Thursday, December 27, 2012

Tennis fathers, Piotr and Caroline Wozniacki - Part 2

This is from page 170 ff of Anders Haahr Rasmussen's 2010 book "Én bold ad gangen: Wozniacki, US Open 2009". This is my translation. Any errors are mine or the magic elves'.

It's impossible to know if a notebook will turn up some day with Piotr Wozniacki's megalomaniacal imaginings about his 10 year-old daughter's future. I doubt it. It is, on the other hand, well documented that a 10 year-old Caroline Wozniacki, in her first interview with newspapers and TV, made her ambitions known:  to become number one in the world and win all four of the Grand Slams.

It would be dangerous to idealise a child's internalised parental ambitions, but it's unclear at times who is pushing whom.

When Caroline Wozniacki won the Pilot Pen tournament in New Haven the week before, I was in the near by beer tent after the trophy presentation and was chatting with her father. He was surrounded by Polish friends and family, the beer was cold and the mood excited, when Caroline showed up and told her father that the car was coming to pick them up shortly, and that she wanted to drive to New York immediately.

"When she was young, I thought, maybe she wants an ice cream or something when she said 'daddy daddy, get up, come and run,'" relates Piotr Wozniacki, " but now I see that it's really because she's more ambitious than I am. She's a different person than I am."

"It can cause problems understanding each other, because her ambitions are different from mine. I was never as ambitious as she is. My ambitions were never to make the national team and be amazing like Laudrup. He would understand, probably, but I was never at that level, so I don't understand these things. Even now my ambitions are different from hers, I'm here and she's there," he says, holding his right hand much higher up than his left.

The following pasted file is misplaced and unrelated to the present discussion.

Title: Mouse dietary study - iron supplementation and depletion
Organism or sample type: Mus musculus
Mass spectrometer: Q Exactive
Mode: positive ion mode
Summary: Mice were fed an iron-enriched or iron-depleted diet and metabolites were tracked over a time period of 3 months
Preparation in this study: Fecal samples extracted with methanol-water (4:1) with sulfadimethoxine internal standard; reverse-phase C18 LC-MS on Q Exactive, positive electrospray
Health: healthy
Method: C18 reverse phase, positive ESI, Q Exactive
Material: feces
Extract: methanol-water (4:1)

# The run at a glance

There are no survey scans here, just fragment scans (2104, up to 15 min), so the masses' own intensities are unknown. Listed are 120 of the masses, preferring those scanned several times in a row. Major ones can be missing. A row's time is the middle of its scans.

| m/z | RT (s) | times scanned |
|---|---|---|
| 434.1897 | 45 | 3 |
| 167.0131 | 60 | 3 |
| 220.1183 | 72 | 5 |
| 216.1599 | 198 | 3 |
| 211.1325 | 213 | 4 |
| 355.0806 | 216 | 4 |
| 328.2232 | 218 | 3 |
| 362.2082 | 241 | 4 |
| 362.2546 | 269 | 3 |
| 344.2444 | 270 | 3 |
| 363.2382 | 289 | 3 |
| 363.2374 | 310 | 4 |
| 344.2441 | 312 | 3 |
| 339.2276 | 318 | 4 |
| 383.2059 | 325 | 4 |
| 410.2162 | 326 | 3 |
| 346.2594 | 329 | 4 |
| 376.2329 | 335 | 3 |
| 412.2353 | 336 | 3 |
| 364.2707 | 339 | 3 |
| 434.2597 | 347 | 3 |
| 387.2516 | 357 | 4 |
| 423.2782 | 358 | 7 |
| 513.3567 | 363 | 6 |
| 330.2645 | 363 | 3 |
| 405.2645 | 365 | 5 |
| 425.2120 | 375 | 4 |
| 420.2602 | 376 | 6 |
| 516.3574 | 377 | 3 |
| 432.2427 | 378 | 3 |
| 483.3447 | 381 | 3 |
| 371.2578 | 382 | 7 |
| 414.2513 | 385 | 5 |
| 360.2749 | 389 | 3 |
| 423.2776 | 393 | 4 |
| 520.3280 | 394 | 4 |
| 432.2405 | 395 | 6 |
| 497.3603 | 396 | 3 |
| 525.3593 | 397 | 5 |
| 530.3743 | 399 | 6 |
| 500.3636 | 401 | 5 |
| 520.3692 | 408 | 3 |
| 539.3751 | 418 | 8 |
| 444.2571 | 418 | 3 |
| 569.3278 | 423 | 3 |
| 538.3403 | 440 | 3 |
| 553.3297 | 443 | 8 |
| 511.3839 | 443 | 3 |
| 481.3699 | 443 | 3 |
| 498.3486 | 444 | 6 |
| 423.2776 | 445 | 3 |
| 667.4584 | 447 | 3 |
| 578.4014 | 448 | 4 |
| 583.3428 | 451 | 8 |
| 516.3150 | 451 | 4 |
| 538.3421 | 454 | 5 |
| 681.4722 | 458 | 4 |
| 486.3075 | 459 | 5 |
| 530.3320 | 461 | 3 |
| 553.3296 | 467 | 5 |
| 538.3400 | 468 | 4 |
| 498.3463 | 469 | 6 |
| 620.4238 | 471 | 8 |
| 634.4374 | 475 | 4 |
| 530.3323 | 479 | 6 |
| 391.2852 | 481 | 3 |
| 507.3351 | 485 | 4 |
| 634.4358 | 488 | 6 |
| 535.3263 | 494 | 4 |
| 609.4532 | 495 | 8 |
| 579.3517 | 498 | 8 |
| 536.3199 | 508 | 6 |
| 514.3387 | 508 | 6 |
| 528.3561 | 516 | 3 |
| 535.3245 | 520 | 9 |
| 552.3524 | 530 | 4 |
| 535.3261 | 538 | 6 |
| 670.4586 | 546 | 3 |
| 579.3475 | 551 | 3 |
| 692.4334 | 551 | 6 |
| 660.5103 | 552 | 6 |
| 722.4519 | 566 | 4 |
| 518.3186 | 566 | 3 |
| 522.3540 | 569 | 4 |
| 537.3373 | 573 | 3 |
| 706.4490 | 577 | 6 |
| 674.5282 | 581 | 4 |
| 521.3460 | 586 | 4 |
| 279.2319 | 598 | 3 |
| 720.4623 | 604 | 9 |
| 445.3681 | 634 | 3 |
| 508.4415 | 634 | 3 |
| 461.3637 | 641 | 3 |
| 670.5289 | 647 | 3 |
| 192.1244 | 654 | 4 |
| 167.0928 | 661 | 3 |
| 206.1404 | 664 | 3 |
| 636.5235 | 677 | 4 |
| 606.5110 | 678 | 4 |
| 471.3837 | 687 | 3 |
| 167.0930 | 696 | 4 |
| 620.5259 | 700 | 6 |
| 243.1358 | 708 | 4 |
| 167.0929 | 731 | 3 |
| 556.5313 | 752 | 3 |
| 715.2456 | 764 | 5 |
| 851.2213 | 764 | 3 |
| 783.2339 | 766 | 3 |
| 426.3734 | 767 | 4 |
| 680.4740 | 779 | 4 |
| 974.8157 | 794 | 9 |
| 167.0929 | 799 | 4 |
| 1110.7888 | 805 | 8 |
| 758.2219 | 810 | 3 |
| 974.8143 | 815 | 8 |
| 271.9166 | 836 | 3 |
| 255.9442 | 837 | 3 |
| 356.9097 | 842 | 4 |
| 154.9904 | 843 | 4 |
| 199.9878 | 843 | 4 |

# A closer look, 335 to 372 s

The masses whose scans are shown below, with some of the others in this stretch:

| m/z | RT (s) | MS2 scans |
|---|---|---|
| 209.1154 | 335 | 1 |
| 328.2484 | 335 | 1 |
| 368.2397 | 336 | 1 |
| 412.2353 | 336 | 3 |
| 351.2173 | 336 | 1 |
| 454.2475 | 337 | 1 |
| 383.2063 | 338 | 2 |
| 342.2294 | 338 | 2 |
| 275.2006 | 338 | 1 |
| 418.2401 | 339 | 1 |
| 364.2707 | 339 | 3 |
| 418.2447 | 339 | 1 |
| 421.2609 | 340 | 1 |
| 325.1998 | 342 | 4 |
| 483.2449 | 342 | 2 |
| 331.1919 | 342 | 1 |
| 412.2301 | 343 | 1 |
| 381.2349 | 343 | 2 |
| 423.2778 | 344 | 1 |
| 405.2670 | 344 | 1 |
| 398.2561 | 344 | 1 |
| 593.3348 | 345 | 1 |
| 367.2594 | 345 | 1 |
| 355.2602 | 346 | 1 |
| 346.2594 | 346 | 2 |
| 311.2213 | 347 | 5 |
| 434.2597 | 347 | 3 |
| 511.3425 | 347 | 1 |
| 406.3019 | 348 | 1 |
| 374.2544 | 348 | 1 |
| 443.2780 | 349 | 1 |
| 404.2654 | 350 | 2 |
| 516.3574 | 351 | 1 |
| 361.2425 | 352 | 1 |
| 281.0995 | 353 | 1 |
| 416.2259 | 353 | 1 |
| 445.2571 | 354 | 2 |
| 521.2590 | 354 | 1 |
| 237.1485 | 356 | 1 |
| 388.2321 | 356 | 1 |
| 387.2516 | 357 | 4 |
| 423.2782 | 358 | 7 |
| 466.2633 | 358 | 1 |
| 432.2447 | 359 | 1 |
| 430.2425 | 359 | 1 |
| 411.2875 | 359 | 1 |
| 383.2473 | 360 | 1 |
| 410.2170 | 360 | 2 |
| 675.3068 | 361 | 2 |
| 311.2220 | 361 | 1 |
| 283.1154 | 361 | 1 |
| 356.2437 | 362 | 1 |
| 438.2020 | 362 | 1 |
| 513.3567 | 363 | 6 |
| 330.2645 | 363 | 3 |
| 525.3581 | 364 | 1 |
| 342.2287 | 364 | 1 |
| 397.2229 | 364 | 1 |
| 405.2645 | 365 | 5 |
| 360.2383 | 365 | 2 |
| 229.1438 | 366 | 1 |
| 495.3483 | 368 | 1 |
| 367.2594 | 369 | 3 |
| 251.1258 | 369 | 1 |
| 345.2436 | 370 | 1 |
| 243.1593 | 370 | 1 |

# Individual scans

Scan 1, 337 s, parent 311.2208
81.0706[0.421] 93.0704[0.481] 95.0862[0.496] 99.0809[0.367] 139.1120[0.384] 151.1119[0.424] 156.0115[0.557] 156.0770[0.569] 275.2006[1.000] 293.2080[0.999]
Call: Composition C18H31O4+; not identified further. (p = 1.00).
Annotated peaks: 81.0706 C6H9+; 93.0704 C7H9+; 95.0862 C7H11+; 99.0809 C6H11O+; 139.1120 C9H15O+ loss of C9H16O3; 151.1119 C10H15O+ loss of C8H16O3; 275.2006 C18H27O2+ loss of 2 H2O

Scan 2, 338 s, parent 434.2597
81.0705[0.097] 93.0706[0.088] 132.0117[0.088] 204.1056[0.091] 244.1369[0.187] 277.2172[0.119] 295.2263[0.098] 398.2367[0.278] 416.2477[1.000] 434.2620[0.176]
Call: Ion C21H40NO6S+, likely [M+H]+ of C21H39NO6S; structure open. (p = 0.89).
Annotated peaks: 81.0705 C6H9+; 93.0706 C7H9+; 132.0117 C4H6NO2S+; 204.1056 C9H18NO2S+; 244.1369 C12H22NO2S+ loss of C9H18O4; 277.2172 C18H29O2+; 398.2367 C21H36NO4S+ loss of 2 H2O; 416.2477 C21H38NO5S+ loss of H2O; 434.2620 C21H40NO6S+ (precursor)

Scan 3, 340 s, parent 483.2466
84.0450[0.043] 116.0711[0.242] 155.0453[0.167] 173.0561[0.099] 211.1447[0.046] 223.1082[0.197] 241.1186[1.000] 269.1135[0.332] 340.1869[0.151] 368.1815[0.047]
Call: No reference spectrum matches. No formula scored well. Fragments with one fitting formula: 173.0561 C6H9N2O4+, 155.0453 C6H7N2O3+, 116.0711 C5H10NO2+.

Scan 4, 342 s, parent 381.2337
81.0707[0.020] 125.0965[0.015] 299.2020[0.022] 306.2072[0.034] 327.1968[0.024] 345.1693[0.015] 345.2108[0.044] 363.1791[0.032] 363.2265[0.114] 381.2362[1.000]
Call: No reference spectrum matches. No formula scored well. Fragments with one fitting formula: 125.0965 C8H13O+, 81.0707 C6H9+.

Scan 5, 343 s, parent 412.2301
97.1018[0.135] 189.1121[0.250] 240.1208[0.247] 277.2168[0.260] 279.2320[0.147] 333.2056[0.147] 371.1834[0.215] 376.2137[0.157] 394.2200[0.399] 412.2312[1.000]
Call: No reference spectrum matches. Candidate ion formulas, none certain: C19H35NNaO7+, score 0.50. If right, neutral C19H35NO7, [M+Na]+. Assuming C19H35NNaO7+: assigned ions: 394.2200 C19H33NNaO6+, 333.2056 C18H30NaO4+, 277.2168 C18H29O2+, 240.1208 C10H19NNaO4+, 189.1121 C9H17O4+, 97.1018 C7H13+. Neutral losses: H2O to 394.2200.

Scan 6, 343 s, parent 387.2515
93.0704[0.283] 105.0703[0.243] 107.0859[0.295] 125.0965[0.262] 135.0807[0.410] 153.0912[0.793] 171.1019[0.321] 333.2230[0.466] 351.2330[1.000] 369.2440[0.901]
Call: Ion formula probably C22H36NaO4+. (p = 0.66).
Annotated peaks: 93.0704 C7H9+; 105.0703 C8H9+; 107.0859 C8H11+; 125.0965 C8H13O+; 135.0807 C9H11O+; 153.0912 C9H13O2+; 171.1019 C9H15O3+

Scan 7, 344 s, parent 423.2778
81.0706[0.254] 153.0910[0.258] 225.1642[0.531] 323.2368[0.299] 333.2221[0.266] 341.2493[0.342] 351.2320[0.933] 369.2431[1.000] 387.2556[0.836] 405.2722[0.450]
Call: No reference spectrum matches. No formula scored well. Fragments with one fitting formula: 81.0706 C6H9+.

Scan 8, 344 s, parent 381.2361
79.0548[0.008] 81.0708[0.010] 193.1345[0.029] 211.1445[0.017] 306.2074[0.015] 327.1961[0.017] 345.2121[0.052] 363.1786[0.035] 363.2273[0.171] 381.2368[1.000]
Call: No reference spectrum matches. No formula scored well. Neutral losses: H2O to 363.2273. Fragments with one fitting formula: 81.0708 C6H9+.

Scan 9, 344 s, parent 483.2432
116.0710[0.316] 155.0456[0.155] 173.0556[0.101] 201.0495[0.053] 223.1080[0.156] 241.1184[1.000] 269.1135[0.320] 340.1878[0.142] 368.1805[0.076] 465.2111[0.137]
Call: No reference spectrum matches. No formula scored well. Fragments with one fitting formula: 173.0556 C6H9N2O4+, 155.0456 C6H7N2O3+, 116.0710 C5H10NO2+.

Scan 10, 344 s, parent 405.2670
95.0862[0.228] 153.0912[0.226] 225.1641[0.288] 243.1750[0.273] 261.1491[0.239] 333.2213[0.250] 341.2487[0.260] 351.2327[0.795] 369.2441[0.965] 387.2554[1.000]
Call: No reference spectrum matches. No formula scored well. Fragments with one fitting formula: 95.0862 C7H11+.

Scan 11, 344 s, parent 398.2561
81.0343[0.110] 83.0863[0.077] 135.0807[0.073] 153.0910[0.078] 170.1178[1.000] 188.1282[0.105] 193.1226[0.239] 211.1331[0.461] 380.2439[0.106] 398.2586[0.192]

"Sometimes I look in the mirror and think 'Hell, I need to be more active', I need to be more professional. It isn't enough if I tell her to hit a few backhands and hit a few forehands, because she'll just look up and say, 'what kind of crap is that, that's not good enough, either we work, or we don't.'"

I asked Piotr Wozniacki, who's never played tennis for more than the exercise, how he keeps up.

"I'll explain it very simply: you buy a ticket for the front row in the circus. You see an elephant doing things a normal elephant doesn't do. So you think 'damn, how many hours has it taken to get that elephant to be so good at those things?' We humans have the advantage that we're more intelligent than elephants. It's taken thousands of hours of practise for me to do the things I can do. It's the same when you go to primary school, then gymnasium (high school) then university. How many years has it taken? Quite a few.

"I've been on court from when Caroline was seven to today, and I hook her up constantly with different coaches and people, and I talk to them, and I get more and more knowledgeable and better as a tennis coach. I've used all my energy on that education, in that circus, so it's becoming easier for me to understand those things, and it's getting better for Caroline, because we can communicate about the same things.

"Getting back to the elephant, I'm the elephant, and the trainer was Caroline. She was on the court playing, so she knew and understood those things better, and by the communication we had every ten minutes, every day, every month, every year, that elephant started to figure those things out."

I still don't know who's which elephant, and I still don't understand what made him sacrifice all his time for his daughter's hobby, but it's made a world of difference for Caroline Wozniacki.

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